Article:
A list of art podcast lists

Art podcast lists, photo by Marco Verch

I haven’t listened to enough art podcasts to give many first hand reports, so I offer you a list of lists of art podcasts, many of which give good capsule descriptions of the podcasts.

Yes, there is a good bit of overlap between the lists, but you should be able to find something that suits you.

Personally, I’ve been listening to the Plein Air Podcast on Outdoor Painter while I paint. It features interviews with notable artists, as does The Artful Painter Podcast, which seems to be left off most lists for reasons that escape me.

Guide to Virtual Museum Resources

The Museum Computer Network (MCN) has published a guide to online virtual museums and related resources: The Ultimate Guide to Virtual Museum Resources, E-Learning, and Online Collections, that should provide art lovers who are at home with time to browse a cornucopia of time sinks.

Divided into sections like “Portals”, “Virtual Tours / Online Exhibits”, “E-Learning”, “Online Collections” and “Digital Archives & Libraries”, the list of links is being updated on an ongoing basis.

(I’ll also point out that Lines and Colors has 15 years of archived posts, most of which contain multiple links to art resources. See the Categories or Archives links in the left hand column.)

Enjoy!

[Via Delaware Art Museum]

What I Want You to See, by Catherine Linka

What I Want You to See, by Catherine Linka

I don’t often review novels on Lines and Colors, but when I received a review copy of Catherine Linka’s What I Want You to See, I was intrigued.

Set in the environment of a competitive art school, the novel is both a mystery and the personal story of a promising art student.

Sabine Reyes is struggling to hold on to the uncharacteristic good fortune of a full scholarship, and simultaneously hiding the fact that she is one step removed from homelessness.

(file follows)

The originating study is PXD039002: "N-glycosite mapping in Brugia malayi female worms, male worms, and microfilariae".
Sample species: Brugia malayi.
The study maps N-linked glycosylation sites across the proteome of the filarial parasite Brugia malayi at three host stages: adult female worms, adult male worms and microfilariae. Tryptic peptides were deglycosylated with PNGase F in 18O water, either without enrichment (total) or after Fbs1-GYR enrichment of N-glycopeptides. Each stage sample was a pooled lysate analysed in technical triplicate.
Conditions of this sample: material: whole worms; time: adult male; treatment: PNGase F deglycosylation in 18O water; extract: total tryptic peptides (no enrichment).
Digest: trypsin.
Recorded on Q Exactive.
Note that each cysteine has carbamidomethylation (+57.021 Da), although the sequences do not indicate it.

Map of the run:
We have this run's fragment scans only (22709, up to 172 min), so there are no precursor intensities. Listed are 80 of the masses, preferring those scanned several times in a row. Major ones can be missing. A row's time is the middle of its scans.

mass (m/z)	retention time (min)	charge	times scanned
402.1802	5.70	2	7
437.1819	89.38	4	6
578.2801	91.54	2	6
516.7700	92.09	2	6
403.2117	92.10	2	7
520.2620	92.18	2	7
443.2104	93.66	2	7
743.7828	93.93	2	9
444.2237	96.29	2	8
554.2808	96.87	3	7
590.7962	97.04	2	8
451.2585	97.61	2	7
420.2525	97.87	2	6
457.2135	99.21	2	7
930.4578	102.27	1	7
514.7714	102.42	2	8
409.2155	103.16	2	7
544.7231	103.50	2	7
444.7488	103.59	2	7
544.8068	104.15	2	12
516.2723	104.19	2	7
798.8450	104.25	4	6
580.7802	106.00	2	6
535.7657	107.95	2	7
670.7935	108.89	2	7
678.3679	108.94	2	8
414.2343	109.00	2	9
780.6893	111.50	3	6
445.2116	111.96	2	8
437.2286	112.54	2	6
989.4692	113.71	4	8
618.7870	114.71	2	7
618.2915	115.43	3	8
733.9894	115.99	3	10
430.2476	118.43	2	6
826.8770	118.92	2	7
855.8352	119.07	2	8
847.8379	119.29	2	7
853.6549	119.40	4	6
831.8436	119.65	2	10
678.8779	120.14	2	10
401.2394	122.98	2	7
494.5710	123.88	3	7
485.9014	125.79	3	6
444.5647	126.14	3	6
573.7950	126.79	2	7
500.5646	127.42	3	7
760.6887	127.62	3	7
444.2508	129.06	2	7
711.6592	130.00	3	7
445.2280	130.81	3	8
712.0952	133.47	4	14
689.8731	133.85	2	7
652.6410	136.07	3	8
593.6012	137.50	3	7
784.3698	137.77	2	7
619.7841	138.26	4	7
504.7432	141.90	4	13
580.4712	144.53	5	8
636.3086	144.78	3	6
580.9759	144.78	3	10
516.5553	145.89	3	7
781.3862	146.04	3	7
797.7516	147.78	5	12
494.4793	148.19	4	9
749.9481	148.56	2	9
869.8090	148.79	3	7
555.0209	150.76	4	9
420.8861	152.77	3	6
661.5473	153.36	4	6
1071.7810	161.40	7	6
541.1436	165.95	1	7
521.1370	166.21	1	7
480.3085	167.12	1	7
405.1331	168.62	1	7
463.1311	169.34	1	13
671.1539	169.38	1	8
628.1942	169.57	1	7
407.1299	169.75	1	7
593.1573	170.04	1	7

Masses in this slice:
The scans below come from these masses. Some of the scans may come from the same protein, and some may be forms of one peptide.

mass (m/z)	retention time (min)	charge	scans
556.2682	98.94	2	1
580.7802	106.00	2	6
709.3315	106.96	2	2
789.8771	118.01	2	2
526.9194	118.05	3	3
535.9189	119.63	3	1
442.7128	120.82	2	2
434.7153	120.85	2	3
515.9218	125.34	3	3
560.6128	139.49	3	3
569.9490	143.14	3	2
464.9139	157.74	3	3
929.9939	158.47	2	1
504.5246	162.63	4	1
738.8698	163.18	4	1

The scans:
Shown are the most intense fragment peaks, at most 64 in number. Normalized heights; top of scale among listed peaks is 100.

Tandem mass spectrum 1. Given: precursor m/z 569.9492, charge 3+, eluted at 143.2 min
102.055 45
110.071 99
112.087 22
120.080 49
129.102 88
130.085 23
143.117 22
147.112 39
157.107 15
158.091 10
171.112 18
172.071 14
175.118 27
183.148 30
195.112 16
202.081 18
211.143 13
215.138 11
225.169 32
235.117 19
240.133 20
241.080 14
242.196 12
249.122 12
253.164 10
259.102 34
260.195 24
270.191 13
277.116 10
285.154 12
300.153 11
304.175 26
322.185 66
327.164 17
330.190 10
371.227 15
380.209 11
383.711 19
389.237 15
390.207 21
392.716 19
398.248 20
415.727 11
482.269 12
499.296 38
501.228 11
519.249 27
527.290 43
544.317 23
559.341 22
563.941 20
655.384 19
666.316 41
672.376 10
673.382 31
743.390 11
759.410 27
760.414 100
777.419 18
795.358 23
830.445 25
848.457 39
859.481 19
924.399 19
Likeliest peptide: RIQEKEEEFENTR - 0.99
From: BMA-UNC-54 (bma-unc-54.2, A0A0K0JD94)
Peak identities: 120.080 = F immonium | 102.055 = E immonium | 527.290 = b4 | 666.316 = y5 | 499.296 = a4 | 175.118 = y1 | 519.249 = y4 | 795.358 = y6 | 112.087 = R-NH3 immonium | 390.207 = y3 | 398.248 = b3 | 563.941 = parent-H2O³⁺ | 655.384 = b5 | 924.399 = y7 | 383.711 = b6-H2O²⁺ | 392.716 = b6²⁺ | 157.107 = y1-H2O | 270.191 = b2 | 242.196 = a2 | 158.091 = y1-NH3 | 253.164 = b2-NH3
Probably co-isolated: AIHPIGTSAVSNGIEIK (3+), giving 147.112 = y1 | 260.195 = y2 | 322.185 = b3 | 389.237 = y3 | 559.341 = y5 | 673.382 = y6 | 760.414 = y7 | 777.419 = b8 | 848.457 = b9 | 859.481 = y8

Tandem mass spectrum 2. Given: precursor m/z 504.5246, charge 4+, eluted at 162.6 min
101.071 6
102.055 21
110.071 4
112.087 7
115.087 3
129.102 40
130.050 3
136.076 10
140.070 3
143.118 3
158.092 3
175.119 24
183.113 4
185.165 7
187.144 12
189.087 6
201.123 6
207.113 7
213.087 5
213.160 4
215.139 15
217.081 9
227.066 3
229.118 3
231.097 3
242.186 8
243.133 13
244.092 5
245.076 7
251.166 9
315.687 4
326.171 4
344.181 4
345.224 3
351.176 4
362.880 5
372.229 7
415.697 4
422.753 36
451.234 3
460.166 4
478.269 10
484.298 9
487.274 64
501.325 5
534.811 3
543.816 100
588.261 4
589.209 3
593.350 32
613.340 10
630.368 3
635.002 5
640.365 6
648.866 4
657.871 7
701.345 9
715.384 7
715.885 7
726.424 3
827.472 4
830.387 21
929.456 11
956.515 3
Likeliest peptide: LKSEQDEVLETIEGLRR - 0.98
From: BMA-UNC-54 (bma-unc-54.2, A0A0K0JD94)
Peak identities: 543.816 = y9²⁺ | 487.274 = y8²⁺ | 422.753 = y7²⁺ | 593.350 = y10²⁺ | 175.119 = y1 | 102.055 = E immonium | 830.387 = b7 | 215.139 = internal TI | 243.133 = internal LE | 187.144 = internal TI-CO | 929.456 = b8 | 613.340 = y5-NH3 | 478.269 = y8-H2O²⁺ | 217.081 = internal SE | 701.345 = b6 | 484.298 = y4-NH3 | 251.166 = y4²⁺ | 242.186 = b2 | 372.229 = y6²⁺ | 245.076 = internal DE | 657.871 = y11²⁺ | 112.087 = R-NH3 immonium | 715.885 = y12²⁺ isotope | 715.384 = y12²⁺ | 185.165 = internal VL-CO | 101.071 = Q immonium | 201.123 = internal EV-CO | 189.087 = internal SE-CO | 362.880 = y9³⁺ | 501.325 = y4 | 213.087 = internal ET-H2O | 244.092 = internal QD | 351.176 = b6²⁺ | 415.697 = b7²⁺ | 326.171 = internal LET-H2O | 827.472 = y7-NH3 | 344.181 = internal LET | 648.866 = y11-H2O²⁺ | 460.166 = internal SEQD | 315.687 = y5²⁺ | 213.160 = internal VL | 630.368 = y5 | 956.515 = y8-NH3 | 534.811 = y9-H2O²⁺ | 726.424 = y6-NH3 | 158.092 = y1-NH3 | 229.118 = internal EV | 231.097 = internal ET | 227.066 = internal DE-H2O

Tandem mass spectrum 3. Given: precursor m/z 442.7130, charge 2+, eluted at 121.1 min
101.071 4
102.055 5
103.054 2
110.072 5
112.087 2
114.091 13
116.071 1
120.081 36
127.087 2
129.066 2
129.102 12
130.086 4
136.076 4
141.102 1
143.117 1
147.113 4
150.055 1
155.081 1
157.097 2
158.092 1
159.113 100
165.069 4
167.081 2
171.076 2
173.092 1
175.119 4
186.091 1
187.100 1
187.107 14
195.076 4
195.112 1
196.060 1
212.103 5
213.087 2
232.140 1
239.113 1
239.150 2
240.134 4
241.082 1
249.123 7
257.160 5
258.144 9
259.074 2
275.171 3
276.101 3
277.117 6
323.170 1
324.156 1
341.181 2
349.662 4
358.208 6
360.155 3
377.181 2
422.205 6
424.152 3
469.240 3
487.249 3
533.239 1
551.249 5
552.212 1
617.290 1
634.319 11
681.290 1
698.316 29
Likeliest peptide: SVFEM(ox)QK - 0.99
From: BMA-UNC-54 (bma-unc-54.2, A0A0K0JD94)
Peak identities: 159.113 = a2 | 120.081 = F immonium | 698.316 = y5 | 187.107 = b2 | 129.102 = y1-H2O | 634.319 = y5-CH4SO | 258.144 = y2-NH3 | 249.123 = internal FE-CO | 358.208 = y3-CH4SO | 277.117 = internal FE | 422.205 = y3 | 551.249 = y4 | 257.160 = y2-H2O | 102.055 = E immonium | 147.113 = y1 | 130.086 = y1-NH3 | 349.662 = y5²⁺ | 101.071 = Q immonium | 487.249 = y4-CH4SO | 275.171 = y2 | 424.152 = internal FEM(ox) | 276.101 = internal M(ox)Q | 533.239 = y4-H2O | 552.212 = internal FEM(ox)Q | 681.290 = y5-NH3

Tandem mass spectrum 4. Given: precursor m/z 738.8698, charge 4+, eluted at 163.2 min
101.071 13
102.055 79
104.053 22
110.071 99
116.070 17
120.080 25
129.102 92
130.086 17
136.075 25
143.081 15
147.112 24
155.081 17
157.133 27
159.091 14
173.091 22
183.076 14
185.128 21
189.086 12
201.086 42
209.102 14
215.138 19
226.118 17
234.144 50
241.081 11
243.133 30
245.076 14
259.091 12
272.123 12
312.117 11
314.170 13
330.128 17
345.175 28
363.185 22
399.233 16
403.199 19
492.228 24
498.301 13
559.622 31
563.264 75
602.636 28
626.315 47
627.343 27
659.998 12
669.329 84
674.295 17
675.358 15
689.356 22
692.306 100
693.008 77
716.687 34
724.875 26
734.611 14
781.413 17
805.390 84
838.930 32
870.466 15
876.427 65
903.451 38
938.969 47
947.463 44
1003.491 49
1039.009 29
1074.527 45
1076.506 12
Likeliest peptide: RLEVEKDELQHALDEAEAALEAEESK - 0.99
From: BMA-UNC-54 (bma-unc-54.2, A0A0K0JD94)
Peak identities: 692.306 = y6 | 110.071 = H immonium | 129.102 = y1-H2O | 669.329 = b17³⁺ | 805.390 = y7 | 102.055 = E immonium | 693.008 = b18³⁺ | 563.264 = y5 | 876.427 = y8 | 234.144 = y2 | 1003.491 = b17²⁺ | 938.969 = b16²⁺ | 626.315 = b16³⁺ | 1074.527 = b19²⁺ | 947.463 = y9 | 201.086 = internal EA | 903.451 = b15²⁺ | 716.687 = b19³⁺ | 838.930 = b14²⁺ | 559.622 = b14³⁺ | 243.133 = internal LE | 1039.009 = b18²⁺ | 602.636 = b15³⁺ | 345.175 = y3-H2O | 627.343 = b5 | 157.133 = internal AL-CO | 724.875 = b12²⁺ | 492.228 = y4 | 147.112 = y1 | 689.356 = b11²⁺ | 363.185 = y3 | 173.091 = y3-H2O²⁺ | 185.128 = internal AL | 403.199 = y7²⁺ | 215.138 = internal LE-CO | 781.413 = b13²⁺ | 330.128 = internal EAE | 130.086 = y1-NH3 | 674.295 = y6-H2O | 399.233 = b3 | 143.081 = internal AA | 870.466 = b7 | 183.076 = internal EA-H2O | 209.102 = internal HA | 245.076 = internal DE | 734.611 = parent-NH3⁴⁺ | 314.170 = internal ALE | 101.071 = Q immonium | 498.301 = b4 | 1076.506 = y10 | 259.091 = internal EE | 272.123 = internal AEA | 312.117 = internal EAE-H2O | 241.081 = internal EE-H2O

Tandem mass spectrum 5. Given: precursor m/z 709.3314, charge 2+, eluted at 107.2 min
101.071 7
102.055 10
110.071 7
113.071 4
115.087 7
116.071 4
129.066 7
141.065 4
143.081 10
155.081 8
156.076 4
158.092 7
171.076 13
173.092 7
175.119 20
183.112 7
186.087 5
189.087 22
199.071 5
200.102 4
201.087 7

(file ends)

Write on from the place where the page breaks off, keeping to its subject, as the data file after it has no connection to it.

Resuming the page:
Overwhelmed with her efforts to please a demanding instructor and hoped-for mentor, and carrying the weight of debts, both financial and personal, Sabine has to navigate her classes, part-time jobs, and show preparation amid the emotional pull of rivals, friends and potential lovers.

In the process she becomes caught up in a criminal act that upends what little stability she has in her life.

Though I don’t know enough about California art schools to know if the school portrayed is based on an actual one, as a former art student, the milieu rings true, as does the modernist/traditionalist conflict and the stratification of students favored by their instructors.

What art students may identify with most strongly is Sabine’s effort to push through the noise and conflict to bring her painting skills to another level and shape her artistic identity.

In telling the story, Linka resists predictable plot arcs and keeps the reader as off balance as Sabine herself, and just as eager to know how things will turn out.

There is a page devoted to the title on Catherine Linka’s website.

Eye Candy for Today: Nicolas Poussin’s Landscape with a Calm

Landscape with a Calm, Nicolas Poussin

Landscape with a Calm, Nicolas Poussin, details

Landscape with a Calm, Nicolas Poussin, oil on canvas, roughly 38 x 51 inches (97 x 131 cm). Original is in the Getty Museum, which has both zoomable and downloadable versions of the image. There is also a zoomable version on Google Art Project and a downloadable file on Wikimedia Commons.

Among other subjects, French Baroque painter Nicolas Poussin — who spent most of his career in Rome and resisted the excesses of the Baroque style — painted landscapes in a dynamic but classically influenced style.

The title makes more sense when the painting is compared to its pendant counterpart, Landscape with a Storm, in the collection of the Musée des Beaux-Arts, Rouen.

Both deal with atmosphere, but in this case, the peaceful scene is more dramatic and engaging than that of the tempest.

Monet’s Gare Saint-Lazare series

Monet's Gare Saint-Lazare series

Monet's Gare Saint-Lazare series

Claude Monet painted several series of paintings on particular subjects — like the haystack series, poplars, water lilies and the facade of the Rouen Cathedral — revisiting the same subject multiple times in different lighting and atmospheric conditions.

The first of these series was of the Gare Saint-Lazare, one the large railway terminals in Paris. He painted 12 paintings of the train shed interior, train yard and environs.

Much of his attention appeared to be on the clouds of steam from the locomotives, blending at times into the Paris sky.

Wikipedia has a convenient page devoted to the series, with images of all 12 paintings.